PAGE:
Florida NTO & Mechanics Lien Deadlines

Note about the author: Jason Lambert is an attorney specializing in construction law at Dinsmore & Shohl LLP in Tampa, FL. If anyone knows about the importance of following Florida’s lien laws and requirements – and the consequences of failing to adhere to them – it’s Jason. In this article, he shares stories from his law practice about clients who didn’t realize the importance of the notice to owner (NTO) until it was too late. 

If you are part of the construction industry in Florida, no doubt you have at least heard of a Notice to Owner. You probably also know that you have a time limit to serve them and that they impact your ability to record a lien. While this general knowledge is a start, it is no substitute for knowing the actual requirements for an NTO and the consequences for failing to follow them.

Good, Bad & Ugly: NTO is for all construction relationships

To help illustrate this, I want to share a common experience several clients of mine have encountered. They started work with a contractor. The business was great at first, they were getting a lot of jobs and were generally being paid on time for their work. But after a few projects together, the general contractor started paying slowly and all of a sudden my clients realize they have $50,000 – $100,000 in invoices outstanding across all their projects.

So they scramble to send out notices to owner on the projects they are owed money on. Generally, they have an idea of when they first started a project, but they may not check permitting records, inspection records, or payroll records to confirm. Another months goes by, and they still have not been paid. Now they file liens.

Sometimes they contact me to help with this, other times they do it on their own or through a third-party service like Levelset. But they record the liens.

Losing your lien when you need it most

Another month goes by, still with no payment, and then they contact me to talk about what they can do next to collect this money. At this stage, the most common option is to file a lawsuit to foreclose the lien and for breach of the contract due to non-payment.

Before doing that, we confirm with the client that the notice to owner was sent within 45 days of starting work on the project, and that the lien was recorded within 90 days finishing work.

This is where it is critical that people in the construction industry maintain good records, especially regarding start and completion deadlines.

First, it impacts the validity of your lien. A notice to owner is required before filing a lien where your company is not in direct contractual privity with the property owner. It is required to be served no later than 45 days after you first begin providing labor, materials, or services to the property.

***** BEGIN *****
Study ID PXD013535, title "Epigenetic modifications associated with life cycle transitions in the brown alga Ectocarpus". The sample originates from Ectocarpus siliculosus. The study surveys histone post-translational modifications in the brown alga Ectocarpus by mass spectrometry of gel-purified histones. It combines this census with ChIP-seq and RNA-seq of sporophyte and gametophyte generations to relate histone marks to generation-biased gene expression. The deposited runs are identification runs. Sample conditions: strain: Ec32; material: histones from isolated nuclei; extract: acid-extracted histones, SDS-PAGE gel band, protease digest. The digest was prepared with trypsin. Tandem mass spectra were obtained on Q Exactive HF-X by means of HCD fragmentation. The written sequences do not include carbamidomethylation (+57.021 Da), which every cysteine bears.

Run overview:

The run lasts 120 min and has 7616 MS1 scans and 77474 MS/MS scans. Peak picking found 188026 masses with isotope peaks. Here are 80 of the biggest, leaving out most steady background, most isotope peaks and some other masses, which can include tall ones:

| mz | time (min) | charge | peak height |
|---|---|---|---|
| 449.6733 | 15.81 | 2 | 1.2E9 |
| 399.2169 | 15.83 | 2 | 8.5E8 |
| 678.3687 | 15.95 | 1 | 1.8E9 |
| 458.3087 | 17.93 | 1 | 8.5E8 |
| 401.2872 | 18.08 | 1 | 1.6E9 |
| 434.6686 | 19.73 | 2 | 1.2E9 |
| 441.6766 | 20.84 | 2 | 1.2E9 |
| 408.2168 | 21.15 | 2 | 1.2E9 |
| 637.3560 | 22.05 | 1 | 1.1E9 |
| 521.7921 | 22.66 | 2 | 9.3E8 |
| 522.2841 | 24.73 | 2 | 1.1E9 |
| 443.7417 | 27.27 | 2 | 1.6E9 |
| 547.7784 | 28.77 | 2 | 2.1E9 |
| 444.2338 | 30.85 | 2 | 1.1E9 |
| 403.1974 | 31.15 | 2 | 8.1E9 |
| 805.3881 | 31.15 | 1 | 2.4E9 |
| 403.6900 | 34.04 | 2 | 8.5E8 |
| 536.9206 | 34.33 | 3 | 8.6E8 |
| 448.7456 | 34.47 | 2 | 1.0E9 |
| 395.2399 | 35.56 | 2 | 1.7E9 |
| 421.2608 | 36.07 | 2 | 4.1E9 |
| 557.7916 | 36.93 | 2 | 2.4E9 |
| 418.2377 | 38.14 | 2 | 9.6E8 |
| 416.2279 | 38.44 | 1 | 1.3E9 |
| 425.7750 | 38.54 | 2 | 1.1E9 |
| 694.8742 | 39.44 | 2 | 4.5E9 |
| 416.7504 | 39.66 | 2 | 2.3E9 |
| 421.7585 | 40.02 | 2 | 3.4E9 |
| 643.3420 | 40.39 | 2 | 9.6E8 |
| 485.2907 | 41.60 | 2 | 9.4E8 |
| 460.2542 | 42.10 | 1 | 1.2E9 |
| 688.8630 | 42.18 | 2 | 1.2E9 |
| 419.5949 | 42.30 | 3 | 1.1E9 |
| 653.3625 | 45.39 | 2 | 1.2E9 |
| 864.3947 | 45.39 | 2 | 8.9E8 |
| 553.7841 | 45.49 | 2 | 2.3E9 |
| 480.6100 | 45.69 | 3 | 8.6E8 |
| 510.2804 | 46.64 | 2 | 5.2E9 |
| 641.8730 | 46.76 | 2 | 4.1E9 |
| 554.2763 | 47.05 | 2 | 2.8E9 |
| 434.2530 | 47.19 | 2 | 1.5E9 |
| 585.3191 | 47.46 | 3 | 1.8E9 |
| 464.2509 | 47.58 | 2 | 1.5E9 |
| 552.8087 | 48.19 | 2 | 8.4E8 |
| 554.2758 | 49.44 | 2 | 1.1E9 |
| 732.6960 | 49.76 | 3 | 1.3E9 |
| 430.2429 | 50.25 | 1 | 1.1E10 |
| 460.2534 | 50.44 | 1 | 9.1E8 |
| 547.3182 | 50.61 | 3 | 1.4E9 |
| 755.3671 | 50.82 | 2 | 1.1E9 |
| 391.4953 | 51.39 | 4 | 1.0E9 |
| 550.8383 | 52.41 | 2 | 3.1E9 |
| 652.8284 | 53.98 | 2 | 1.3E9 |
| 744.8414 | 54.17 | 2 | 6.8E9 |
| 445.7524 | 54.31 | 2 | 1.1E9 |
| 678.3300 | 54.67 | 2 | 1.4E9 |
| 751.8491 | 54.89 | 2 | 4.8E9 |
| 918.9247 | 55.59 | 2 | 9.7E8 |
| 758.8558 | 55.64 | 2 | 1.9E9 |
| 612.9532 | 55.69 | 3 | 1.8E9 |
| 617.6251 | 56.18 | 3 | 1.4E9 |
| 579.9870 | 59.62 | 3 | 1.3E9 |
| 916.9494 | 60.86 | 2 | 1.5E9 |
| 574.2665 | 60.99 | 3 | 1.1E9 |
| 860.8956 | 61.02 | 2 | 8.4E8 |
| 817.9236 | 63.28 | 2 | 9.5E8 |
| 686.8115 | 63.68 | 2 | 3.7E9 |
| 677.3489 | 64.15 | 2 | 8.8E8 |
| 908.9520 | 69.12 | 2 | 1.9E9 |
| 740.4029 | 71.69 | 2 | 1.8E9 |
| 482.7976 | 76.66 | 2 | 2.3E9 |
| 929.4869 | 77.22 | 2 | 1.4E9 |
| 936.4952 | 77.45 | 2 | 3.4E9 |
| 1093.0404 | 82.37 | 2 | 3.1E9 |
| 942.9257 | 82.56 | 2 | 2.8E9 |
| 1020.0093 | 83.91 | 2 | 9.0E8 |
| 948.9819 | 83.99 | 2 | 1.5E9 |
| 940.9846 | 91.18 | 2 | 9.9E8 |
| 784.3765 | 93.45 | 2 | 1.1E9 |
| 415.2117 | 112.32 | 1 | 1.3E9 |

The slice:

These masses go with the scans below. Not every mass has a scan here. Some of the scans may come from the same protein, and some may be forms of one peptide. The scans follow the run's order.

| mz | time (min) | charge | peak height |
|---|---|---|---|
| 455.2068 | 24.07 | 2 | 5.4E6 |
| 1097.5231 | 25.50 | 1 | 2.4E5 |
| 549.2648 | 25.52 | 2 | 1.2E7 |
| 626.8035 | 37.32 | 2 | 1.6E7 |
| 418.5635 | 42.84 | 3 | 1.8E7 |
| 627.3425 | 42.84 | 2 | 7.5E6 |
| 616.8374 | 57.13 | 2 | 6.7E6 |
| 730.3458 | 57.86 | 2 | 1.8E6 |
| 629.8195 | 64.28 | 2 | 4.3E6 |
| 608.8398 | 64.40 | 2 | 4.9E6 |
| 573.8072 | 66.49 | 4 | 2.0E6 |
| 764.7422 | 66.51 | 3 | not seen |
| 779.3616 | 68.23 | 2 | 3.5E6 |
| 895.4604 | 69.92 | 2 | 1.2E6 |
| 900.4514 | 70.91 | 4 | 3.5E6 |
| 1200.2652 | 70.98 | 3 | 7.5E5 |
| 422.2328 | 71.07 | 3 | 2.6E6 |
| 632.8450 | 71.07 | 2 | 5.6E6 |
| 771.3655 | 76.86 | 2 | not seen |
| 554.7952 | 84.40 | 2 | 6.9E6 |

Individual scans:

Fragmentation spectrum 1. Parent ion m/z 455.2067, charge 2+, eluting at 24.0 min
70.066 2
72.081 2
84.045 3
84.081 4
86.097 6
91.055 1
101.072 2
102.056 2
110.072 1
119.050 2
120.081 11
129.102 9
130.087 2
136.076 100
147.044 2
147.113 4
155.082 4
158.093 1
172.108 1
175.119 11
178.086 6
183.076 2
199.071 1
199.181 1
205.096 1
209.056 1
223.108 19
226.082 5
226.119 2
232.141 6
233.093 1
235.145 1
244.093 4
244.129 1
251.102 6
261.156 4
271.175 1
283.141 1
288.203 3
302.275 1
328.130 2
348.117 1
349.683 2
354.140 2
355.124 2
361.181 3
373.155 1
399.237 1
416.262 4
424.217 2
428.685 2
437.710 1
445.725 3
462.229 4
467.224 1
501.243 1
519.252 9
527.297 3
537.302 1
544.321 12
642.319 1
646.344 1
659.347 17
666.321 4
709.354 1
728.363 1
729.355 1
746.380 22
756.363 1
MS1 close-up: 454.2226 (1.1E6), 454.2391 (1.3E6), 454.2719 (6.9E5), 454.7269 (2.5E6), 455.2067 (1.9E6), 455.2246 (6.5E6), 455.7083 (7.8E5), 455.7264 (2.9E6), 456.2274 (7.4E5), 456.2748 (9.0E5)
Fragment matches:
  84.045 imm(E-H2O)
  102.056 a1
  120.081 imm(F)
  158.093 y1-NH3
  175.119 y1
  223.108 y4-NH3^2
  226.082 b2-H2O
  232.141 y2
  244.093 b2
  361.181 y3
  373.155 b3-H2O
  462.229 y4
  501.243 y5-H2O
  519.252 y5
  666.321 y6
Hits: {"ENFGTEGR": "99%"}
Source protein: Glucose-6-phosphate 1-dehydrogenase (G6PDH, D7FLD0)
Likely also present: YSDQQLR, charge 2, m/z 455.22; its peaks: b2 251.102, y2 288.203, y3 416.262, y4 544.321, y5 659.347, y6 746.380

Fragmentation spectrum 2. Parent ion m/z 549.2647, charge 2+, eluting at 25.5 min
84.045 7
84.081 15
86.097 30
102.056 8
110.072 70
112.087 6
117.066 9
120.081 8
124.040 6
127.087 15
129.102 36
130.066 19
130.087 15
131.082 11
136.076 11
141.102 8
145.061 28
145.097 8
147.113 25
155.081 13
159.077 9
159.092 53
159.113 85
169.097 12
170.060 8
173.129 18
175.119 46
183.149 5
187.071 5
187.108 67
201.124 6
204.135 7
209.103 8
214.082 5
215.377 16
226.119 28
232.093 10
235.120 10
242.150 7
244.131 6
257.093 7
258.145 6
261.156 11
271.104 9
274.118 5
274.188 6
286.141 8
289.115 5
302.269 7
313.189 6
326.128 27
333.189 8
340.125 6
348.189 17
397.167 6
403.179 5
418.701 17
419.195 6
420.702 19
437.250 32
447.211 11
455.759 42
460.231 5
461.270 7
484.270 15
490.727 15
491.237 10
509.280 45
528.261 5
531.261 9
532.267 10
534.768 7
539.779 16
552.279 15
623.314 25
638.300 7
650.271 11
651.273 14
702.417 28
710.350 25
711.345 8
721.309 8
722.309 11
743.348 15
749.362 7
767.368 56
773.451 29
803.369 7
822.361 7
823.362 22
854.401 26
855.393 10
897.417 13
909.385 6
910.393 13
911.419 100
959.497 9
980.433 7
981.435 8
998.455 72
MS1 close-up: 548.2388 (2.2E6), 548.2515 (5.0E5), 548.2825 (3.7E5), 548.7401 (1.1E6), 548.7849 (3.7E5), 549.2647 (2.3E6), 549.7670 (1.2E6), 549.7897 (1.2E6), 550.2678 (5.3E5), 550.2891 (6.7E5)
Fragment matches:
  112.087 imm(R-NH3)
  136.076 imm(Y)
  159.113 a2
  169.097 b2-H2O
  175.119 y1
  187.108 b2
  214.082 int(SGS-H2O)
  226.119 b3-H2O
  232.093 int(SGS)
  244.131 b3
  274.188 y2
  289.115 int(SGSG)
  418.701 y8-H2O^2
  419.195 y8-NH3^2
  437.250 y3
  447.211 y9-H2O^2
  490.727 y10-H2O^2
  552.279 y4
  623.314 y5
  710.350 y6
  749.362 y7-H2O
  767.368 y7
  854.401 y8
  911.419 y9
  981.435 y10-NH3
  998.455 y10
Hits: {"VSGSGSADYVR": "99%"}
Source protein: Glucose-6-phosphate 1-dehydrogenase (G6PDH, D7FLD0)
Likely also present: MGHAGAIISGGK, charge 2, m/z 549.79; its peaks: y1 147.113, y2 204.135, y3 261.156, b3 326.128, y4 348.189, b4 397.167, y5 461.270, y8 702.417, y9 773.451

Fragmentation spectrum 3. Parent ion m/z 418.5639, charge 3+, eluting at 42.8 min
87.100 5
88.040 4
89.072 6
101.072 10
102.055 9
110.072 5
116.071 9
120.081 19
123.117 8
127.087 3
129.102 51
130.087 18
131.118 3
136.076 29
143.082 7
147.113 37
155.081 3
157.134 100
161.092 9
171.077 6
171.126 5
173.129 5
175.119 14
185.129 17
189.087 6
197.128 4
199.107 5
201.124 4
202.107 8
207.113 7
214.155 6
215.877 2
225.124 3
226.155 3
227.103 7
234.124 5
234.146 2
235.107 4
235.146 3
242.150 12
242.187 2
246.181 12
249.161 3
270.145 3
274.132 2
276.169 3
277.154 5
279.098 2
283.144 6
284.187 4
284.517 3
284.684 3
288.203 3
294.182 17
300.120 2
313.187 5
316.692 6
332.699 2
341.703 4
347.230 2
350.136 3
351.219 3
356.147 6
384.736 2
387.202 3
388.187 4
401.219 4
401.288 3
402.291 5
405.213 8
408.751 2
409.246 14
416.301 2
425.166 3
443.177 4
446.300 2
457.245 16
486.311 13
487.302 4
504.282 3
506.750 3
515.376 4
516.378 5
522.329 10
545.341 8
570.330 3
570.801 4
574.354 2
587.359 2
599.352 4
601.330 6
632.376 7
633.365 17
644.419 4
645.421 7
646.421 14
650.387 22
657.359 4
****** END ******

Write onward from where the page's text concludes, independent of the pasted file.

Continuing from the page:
This means the notice to owner must be received by the property owner within that 45 day period – not just sent. If the NTO is late, any subsequent lien will be invalid.

If you are even a day late with your notice to owner, it can invalidate your Florida lien.

A bad lien lawsuit can cost more than the lien itself

This can quickly turn a case where you were expecting to collect money and recover your attorneys’ fees into one where you are paying the other side. That is because if you file a lawsuit to foreclose on a construction lien, it triggers a prevailing party attorneys’ fees right under Florida’s Construction Lien Laws.

For example, one of my clients recently had a circumstance where they had a $7,500 lien on property. After filing suit, it came out that there was an error in their records and the notice to owner was about a week late.

This not only invalidated the lien, but ultimately resulted in the client having to pay several thousand dollars in attorneys’ fees to the other side just to resolve the lawsuit and close it out.

In that example, the client was lucky, because the error was caught early. But if you take a case all the way through trial, only to have a timing issue disqualify your lien, you could face tens or hundreds of thousands of dollars in legal fees.

This is why understanding, tracking, and knowing the critical dates impacting your lien rights is so important.

So here is a refresher on Florida’s mechanics lien deadlines:

  • Notice to Owner: You have up to 45 days from when you first furnish materials, labor, or services to the property to serve a notice to owner. If you are making specially fabricated materials, the date you start making them, if it is earlier than your first day at the property, is when this 45 day clock starts.
  • Lien Claim: You have up to 90 days from when you last furnish materials, labor, or services to the property to file a construction lien. Last furnishing generally does not include punch out or warranty work.
  • Foreclosure: You have 1 year from the date you record a lien to file a lawsuit to foreclose on that lien. In Florida, liens are not renewable.

Construction liens are a powerful thing

While a construction lien is not the only tool you can use to get paid on a project, it is one of the most powerful. So keep track of these deadlines and send notices to owner early and often—on every project where you are not in direct contractual privity with the property owner. This will help ensure that you always have lien rights in case you need them.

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